11. These safeguards include provision enabling parties to call for cross-examination a person whose statement has been tendered as hearsay evidence (new section 48), guidelines to assist the court in estimating the weight to be given to hearsay evidence adduced (new section 49), and provision for a party to call evidence to attack or support the credibility of the person who makes the hearsay statement (new section 50).
Proof of documents and copies of documents
12. Under the Ordinance, a hearsay statement contained in a document can be proved in civil proceedings by the production of the document itself or by the production of a copy of the document. However, it is not clear whether a copy of a copy is admissible.
13. New section 53 provides that a statement contained in a document admissible as evidence in civil proceedings is capable of being proved by the production of that document or by the production of a copy thereof or a copy of a copy, notwithstanding how many removes there are between the copy and the original, authenticated in such manner as the court might approve.
Business, computerised and other records
14. The Bill simplifies the rules governing the admissibility of business, computerised and other records. New section 54 provides that a document, including a document stored by computer, which forms part of the records of a business or public body may be received in evidence without further proof and the definition of "records" should cover records in any form, and includes computer-generated records.
Notice of intention to adduce hearsay
15. Members may wish to note that while the 1995 Act has introduced a new, simplified notice provision, the Bill does not make any provision for the giving of notice of intention to adduce hearsay.
16. Under the 1995 Act, a party proposing to adduce hearsay evidence in civil proceedings is required to give notice of the fact and particulars of the evidence, where reasonable and practicable. This duty, and the manner of its exercise, is subject to rules of court which allow the requirement to give notice to be disapplied where appropriate. Failure to comply with this duty will not render the hearsay evidence inadmissible but may attract cost or other procedural sanctions at the court's disposal.
17. However, the LRC considered that no special provision should be made for the giving of notice of intention to adduce hearsay evidence and the issue as to whether such a notice should be given should be left to informal arrangement between the parties. According to the LRC, the present judicial case management system, and the requirement for exchange of witness statements, would put all parties on notice of any documentary and oral hearsay evidence before trial and would thereby minimize the risk of surprise at trial even if hearsay notices are dispensed with.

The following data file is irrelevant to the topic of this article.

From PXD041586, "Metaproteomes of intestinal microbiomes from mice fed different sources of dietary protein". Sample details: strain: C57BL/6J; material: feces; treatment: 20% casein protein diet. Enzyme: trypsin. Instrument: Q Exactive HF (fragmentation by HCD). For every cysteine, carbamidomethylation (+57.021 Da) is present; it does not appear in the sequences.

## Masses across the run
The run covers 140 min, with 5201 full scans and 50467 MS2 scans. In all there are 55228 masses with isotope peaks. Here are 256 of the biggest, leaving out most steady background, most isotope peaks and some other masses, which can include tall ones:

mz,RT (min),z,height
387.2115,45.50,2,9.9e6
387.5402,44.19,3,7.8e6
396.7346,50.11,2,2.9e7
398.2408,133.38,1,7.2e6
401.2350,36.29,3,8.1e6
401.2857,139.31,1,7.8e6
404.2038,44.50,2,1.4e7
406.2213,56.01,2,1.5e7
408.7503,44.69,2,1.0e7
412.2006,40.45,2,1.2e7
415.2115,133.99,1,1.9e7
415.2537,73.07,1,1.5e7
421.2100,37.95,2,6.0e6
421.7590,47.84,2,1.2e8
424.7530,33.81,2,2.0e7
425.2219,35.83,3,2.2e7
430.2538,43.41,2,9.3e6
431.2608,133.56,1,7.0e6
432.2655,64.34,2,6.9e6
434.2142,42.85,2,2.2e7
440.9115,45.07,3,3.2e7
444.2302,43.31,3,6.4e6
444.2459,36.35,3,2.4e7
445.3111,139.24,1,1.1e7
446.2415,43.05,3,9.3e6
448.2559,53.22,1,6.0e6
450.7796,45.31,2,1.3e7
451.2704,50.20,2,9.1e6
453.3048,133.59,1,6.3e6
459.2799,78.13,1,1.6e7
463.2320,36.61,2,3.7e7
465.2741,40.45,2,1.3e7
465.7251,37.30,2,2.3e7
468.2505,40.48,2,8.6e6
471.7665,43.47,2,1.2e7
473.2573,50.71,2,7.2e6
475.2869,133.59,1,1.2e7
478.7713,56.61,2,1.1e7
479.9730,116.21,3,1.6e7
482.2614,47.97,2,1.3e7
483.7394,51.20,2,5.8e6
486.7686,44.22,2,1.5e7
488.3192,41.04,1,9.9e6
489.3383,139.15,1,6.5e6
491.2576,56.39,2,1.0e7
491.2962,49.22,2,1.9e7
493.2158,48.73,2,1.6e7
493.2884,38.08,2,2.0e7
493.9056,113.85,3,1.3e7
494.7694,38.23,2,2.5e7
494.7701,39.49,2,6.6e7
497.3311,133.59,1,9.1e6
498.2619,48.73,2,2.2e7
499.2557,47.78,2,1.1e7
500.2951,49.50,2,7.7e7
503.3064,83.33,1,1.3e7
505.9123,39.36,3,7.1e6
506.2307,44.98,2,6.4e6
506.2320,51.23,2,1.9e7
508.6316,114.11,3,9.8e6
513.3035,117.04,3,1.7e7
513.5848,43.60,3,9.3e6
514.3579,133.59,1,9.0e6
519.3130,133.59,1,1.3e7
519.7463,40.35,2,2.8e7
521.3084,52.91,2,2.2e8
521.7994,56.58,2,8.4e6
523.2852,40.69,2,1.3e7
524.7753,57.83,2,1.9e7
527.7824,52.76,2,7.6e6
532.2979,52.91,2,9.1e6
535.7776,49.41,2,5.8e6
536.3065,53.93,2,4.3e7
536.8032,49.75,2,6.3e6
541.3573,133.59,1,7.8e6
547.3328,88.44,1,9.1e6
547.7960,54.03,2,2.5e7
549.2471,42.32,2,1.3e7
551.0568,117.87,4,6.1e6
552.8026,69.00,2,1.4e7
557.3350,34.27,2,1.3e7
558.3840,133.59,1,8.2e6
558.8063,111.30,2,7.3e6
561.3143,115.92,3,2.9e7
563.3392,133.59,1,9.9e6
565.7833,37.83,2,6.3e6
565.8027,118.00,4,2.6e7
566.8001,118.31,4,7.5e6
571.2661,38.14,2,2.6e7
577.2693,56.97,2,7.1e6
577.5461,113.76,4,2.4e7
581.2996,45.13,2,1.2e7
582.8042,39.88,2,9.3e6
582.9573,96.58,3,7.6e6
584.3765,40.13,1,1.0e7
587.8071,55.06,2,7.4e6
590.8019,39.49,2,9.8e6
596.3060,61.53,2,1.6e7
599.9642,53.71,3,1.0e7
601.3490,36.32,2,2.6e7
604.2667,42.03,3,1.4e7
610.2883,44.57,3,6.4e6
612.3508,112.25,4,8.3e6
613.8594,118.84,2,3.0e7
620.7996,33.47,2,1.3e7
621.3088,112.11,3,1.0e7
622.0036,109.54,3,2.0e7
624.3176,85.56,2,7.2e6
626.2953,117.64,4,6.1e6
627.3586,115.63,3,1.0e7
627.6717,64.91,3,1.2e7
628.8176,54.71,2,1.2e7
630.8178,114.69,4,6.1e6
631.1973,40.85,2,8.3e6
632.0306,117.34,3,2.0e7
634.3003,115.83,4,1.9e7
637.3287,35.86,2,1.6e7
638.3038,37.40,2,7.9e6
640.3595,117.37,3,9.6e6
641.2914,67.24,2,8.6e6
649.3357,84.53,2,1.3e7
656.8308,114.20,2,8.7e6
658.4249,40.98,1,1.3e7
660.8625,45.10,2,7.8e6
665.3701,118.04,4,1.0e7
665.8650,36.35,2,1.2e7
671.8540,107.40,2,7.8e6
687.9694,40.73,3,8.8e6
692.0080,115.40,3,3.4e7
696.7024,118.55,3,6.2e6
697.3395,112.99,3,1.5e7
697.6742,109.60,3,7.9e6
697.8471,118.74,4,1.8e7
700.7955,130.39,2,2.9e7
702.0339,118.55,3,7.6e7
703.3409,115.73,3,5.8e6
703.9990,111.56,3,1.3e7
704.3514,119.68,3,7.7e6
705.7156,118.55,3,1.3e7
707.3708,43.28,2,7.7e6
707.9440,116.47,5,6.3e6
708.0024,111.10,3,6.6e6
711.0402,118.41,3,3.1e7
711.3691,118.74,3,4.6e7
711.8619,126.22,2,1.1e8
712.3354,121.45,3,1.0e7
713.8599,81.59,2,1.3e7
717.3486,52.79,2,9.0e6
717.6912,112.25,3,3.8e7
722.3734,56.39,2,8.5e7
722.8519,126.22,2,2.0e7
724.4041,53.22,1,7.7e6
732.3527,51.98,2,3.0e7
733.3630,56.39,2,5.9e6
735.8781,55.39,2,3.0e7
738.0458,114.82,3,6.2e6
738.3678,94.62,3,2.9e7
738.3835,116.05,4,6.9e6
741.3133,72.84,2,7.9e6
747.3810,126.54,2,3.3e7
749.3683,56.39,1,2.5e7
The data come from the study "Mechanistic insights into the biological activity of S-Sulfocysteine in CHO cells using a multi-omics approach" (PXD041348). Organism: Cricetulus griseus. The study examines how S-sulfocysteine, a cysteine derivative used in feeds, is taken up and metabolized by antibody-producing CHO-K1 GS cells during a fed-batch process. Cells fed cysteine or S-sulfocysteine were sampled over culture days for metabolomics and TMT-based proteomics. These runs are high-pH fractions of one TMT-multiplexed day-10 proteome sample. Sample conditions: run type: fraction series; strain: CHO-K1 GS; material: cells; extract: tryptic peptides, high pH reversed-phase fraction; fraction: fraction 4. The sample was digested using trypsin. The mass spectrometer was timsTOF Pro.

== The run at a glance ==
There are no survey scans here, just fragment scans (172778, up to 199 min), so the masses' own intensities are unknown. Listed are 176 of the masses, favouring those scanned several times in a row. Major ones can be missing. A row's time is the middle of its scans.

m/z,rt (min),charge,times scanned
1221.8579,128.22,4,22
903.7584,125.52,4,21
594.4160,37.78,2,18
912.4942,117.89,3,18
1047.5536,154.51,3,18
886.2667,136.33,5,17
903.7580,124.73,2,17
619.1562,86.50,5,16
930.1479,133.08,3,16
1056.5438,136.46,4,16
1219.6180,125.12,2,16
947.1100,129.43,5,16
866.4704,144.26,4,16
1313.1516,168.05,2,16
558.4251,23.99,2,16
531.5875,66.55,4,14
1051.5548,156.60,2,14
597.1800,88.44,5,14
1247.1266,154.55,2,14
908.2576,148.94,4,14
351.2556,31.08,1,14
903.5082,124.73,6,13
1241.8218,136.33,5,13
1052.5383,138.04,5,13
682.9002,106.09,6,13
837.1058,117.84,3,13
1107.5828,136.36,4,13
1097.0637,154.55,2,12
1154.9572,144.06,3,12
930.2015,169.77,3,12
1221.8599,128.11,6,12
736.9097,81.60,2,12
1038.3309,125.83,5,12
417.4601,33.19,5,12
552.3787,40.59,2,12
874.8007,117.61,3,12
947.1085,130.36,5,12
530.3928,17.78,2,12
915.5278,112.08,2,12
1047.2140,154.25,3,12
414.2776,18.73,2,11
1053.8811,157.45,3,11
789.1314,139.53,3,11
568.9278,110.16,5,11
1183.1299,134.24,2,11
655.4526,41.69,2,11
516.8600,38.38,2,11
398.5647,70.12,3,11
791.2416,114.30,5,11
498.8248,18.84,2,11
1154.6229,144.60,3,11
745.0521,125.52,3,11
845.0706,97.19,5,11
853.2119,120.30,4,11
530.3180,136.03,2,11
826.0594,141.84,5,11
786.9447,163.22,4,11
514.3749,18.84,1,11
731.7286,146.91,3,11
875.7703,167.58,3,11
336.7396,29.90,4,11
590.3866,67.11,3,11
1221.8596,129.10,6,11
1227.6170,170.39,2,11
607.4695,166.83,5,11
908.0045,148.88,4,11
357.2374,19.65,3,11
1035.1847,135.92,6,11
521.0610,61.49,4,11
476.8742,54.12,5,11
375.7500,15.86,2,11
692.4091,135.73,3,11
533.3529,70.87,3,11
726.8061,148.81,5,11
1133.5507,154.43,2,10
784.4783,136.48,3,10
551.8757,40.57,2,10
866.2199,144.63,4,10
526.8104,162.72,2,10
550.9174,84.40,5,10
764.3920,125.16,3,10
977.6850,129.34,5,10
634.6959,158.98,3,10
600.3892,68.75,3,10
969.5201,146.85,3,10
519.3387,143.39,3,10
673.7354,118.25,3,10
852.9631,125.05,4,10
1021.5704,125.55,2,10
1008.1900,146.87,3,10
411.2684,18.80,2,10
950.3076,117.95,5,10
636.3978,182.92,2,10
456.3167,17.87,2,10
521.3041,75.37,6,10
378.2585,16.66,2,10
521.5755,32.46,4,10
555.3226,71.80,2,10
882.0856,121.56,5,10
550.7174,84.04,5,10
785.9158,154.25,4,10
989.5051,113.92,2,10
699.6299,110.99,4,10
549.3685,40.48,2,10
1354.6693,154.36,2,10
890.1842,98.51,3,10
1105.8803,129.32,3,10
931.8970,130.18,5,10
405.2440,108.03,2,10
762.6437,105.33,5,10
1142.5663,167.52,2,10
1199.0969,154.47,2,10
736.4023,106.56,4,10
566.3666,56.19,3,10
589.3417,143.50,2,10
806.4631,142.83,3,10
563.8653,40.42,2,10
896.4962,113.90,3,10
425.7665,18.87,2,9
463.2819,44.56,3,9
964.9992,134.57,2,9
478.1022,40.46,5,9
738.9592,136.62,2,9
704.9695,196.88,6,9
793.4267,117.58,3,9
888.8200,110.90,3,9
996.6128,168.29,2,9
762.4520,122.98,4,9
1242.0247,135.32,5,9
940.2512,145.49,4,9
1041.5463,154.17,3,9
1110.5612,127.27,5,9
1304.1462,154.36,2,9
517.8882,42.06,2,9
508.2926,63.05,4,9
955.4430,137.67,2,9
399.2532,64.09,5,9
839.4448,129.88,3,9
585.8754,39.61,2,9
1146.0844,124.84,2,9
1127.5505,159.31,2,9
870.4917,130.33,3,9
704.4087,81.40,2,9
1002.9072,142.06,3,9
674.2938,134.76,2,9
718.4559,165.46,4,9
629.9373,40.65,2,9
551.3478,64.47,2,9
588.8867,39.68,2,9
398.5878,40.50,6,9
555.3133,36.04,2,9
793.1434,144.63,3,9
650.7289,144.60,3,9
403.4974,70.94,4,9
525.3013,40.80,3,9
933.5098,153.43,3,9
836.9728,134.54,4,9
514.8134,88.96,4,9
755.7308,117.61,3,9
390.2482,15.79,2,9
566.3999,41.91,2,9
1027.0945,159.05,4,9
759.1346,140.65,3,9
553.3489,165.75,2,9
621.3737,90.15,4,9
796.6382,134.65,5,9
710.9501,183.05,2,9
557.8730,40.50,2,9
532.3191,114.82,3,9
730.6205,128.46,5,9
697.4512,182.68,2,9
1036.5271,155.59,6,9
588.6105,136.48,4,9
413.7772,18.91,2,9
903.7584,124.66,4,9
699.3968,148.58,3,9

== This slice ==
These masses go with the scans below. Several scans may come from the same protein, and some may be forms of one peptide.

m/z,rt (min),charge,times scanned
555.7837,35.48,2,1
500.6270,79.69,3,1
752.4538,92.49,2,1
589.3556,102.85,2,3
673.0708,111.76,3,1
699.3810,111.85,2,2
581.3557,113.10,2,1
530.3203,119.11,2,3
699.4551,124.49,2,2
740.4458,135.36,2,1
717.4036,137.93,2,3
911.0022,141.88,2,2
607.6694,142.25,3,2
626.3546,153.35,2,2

18. The Bill preserves certain common law exceptions to the rule against hearsay. Those exceptions include published works dealing with matters of a public nature, public documents and records.
19. If enacted, the Bill will come into operation on a day to be appointed by the Secretary for Justice by notice in the Gazette. However, the amendments contained in the Bill and the consequential amendments specified in the Schedule thereto will not apply to civil proceedings commenced before the commencement of the Bill after it is enacted.
20. According to paragraph 20 of the LegCo Brief, a draft of the Bill has been sent to the Judiciary, the Hong Kong Bar Association and the Law Society of Hong Kong for comments. The Judiciary has no comment on the Bill except the drafting of some provisions of the Bill. The legal profession, in general, support the Bill. However, the Bar Association considers that the Bill should vest a residual discretion in the court to exclude hearsay evidence in certain cases. On the other hand, the Law Society is concerned about the absence of a formal notice requirement in the Bill.
Consultation with the LegCo Panel
21. There has not been any consultation with any LegCo Panel.
22. The Legal Service Division is seeking the Administration's comments on certain technical points of the Bill. In light of the views and concerns expressed by the legal profession set out in paragraph 20 above, Members may consider setting up a Bills Committee to study the Bill in detail.
FUNG Sau-kuen, Connie
Assistant Legal Adviser
Legislative Council Secretariat
13 July 1998